To Cancel or Not to Cancel? Cincinnati Streetcar Project Mired In Expensive Symbolism – Next City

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The Works

To Cancel or Not to Cancel? Cincinnati Streetcar Project Mired In Expensive Symbolism

Mixed-traffic streetcars, faddish though they may be in U.S. cities of late, are often pegged as merely symbolic transit. Without dedicated lanes, they don’t move any faster (and sometimes move slower) than the ordinary buses they replace, and require millions in capital expenditures to build. Boosters say streetcars attract more riders than buses, and real estate developers along their routes tend to like them, but transit experts have generally been cool to the idea.

Jarrett Walker, a Portland-based transit consultant and blogger, summed up the pro-transit, anti-streetcar sentiment in a controversial 2009 blog post:

Streetcars that replace bus lines are not a mobility improvement. If you replace a bus with a streetcar on the same route, and make no other improvements, nobody will be able to get anywhere any faster than they could before. This makes streetcars quite different from most of the other transit investments being discussed today.

It seems like Cincinnati’s new mayor, who won November’s election on the back of anti-streetcar sentiment, hopes to one-up the pro-streetcar crowd with a symbolic move of his own: Killing the project and not actually saving any money — or at least not any significant amount.

Mayor John Cranley, who took office December 1, is making good on his vow to kill the streetcar, with the help of a newly elected, anti-streetcar city council. In a 5-4 vote, the council suspended work on the project pending an audit by an outside firm on the costs of halting the project or continuing it. The auditors were supposed to be hired within a few days, and their work would take two weeks.

Which may not be quick enough for the feds. Cranley took to Facebook, his preferred medium for communicating news about the project, to write on December 6 that Peter Rogoff, head of the Federal Transit Administration, told him that the FTA will hold off on any decision to cancel its contributing funds toward the streetcar until December 19.

In another post later that day, Cranley issued the following update:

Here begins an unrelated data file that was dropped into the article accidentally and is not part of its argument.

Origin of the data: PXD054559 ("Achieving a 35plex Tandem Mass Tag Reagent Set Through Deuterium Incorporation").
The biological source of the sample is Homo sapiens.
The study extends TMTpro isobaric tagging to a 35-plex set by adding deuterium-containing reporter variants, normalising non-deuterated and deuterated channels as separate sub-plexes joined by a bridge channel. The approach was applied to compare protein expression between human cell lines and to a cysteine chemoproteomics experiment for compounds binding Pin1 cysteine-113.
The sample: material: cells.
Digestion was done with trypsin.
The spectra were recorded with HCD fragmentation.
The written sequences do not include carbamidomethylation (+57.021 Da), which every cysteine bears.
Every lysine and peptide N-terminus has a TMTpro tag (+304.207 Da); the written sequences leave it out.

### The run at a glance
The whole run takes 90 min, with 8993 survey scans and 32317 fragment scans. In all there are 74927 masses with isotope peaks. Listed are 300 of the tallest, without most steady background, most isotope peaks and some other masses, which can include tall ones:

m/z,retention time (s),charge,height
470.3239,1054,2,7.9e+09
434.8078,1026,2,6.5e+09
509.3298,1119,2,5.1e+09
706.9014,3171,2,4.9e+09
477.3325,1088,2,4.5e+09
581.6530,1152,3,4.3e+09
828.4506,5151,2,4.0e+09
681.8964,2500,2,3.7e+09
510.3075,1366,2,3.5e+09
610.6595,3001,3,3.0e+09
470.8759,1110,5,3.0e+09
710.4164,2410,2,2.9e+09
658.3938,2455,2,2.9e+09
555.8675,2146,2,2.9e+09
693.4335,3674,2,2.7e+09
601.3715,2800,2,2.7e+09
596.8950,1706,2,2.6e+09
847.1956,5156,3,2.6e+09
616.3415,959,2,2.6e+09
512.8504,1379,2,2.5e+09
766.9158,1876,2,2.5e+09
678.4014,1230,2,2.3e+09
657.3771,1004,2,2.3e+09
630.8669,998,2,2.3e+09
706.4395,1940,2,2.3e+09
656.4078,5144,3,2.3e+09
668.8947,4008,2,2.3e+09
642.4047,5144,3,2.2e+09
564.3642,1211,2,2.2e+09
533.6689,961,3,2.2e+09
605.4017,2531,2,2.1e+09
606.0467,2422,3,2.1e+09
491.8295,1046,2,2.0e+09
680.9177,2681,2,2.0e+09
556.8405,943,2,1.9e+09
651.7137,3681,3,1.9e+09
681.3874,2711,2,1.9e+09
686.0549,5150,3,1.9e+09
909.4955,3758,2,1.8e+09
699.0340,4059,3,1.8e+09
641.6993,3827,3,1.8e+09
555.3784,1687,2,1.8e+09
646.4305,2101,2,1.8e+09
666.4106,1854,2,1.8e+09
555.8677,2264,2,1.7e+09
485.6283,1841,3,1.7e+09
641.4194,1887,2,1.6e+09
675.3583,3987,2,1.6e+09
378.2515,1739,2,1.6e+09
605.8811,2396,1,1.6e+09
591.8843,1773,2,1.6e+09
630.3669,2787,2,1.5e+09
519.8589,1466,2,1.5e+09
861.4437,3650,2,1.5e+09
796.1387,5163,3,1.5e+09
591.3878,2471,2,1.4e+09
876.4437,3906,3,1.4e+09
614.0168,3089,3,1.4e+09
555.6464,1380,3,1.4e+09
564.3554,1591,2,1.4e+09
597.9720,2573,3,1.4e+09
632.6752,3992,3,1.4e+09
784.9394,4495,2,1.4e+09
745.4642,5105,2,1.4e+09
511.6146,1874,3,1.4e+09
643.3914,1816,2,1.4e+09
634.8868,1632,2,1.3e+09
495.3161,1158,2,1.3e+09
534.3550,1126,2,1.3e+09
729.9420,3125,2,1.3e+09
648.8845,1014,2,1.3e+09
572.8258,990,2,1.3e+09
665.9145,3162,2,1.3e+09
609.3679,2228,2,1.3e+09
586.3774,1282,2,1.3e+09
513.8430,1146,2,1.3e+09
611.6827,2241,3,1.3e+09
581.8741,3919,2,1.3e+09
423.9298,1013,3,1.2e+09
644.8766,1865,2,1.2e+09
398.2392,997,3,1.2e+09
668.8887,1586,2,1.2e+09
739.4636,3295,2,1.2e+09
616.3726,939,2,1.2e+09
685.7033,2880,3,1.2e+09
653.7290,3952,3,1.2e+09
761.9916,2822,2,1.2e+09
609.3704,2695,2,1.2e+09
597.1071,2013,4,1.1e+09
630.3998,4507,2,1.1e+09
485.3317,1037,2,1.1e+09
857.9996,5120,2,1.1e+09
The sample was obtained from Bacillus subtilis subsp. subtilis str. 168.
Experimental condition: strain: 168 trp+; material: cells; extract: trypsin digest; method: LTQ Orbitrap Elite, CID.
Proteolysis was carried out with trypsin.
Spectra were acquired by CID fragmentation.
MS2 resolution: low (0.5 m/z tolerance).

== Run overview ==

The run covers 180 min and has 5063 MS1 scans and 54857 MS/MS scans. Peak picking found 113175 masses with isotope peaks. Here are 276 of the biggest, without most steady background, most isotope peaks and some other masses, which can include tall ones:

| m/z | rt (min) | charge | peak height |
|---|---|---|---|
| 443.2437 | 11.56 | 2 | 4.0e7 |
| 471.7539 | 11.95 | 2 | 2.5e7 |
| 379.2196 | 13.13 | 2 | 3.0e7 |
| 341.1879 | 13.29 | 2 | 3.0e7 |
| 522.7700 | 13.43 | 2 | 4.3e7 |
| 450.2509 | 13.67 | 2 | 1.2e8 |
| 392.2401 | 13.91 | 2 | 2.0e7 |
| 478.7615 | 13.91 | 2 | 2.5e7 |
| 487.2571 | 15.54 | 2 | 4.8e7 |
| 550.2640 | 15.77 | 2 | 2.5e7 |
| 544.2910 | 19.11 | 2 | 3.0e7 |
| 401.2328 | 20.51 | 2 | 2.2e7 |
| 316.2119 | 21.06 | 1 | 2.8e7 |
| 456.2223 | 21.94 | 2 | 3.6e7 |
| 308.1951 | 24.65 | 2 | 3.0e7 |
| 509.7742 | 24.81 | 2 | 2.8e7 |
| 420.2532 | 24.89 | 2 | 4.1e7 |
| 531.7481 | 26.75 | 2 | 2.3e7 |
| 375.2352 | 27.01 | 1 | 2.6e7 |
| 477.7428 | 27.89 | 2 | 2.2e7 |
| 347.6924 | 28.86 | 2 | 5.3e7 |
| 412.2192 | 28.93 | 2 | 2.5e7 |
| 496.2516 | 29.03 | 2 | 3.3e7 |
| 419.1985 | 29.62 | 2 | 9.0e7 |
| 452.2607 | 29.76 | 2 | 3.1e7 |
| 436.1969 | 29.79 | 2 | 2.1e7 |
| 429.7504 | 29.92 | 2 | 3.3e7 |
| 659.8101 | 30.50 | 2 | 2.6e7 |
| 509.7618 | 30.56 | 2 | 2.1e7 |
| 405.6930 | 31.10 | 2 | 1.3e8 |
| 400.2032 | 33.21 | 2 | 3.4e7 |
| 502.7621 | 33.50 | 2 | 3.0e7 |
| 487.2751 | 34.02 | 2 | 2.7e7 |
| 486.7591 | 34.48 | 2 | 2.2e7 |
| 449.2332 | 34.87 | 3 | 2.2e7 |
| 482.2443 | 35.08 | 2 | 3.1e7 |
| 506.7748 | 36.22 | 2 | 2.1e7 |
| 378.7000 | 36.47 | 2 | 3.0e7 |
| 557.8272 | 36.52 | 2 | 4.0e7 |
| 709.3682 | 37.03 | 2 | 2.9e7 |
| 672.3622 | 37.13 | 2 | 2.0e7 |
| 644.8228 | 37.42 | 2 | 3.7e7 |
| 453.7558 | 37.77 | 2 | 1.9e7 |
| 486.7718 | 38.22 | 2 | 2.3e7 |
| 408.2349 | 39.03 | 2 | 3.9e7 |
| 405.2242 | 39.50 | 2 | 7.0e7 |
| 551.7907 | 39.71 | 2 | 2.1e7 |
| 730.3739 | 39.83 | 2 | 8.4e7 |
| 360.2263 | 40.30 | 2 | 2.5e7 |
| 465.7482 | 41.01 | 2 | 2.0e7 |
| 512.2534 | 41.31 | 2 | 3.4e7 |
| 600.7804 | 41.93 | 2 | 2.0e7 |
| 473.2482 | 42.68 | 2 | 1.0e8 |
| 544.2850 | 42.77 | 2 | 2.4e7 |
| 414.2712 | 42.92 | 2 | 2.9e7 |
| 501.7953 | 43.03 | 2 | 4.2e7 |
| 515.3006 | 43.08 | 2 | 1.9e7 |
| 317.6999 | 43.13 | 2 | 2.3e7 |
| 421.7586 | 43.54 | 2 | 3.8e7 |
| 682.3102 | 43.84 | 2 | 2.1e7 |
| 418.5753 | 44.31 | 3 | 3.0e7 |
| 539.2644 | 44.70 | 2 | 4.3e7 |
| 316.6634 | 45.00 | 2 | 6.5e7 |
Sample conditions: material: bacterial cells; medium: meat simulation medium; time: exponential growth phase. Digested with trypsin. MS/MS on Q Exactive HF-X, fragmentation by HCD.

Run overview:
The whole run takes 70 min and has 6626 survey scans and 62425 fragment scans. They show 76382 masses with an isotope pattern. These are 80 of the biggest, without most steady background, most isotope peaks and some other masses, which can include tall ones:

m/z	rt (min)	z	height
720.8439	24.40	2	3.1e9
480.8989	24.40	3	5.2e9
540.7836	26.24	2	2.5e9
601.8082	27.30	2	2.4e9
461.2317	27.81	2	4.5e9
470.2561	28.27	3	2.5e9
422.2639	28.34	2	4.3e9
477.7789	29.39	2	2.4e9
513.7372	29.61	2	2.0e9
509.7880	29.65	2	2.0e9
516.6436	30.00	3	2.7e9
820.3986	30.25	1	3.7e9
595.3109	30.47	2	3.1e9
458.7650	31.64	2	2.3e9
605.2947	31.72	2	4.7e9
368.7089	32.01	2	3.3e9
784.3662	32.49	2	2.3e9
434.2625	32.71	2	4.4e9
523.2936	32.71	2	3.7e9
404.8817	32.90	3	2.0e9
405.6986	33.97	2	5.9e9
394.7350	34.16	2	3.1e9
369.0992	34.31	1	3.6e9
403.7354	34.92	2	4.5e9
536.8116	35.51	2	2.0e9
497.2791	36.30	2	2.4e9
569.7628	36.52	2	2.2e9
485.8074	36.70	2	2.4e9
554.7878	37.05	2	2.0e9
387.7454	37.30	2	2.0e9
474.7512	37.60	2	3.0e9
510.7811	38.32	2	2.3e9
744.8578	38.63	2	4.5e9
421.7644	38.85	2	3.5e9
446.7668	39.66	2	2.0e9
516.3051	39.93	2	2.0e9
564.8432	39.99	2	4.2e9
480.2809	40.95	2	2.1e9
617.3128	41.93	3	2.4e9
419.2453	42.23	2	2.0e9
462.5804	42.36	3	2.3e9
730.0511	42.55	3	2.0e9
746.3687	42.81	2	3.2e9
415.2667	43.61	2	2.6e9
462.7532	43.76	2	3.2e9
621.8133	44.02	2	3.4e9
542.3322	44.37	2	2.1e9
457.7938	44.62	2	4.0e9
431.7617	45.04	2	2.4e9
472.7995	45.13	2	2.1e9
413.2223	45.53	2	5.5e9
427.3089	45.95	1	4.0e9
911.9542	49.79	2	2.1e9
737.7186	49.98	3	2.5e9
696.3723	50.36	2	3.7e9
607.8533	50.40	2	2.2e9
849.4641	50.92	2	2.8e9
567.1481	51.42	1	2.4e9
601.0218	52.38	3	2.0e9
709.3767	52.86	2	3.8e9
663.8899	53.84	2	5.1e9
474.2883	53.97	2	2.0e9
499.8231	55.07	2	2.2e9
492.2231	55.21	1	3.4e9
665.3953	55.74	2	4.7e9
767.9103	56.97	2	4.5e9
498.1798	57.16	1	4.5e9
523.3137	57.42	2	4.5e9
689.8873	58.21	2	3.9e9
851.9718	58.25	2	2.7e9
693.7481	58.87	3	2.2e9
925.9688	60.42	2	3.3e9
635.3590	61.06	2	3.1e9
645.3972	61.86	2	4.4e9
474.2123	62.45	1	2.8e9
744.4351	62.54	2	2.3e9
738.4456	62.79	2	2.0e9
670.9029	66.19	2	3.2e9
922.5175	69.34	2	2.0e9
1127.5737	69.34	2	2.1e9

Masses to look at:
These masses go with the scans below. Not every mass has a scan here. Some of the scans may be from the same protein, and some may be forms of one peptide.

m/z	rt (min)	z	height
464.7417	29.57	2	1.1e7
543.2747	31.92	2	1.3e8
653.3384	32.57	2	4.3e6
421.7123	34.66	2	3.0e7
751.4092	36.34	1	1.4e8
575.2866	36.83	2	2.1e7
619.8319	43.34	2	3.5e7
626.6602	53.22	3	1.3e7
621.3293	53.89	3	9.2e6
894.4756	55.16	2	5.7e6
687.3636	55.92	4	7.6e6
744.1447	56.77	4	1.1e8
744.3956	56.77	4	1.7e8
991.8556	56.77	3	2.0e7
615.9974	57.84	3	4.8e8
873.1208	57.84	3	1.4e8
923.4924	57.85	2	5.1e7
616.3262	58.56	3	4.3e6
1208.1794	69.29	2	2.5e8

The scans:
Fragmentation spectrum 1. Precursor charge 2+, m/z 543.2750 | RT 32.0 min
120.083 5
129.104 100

FTA Administrator Rogoff says that with State cooperation we can keep the $4 Million [Congestion Mitigation and Air Quality Improvement] grant if the streetcar is canceled. He said that current law requires that the rest of the federal grant money be taken back. I told him that I was working with our congressional delegation (Senators Brown and Portman, Congressmen Chabot and Wenstrup) to change that outcome if the project is canceled. He stated that that is exactly what he would do if he were in my shoes.

Meanwhile, the streetcar project manager says that canceling the project would still mean spending up to $125 million — $8 million short of the $133 million total cost to complete the project. Of this $125 million, $32.8 million has already been spent, $45 million in federal funds would have to be returned (or $4 million less than that, given Cranley’s conversation with Rogoff), and $30.6 to $47.6 million to “close down the project.” This last bit presumably includes costs to break contracts with consultants, contractors and vendors, as well as to pay city staff to wind down the project.

But the pro-transit, anti-streetcar folks don’t seem to have much to gain from canceling the project anyway. Rather than pouring the money saved into better bus service or planning a light rail line, candidate John Cranley proposed… rubber-tire trolleys.

December 19 remains the date by which we’ll find out who wins this depressing drama — the streetcar advocates pushing mobility-less transit, or the streetcar foes pushing slightly cheaper, but entirely transit-less, transit spending.

The Works is made possible with the support of the Surdna Foundation.

Stephen J. Smith is a reporter based in New York. He has written about transportation, infrastructure and real estate for a variety of publications including New York Yimby, where he is currently an editor, Next City, City Lab and the New York Observer.

Tags: infrastructurepublic transportationtransit agencieslight railthe worksbusesstreetcarscincinnati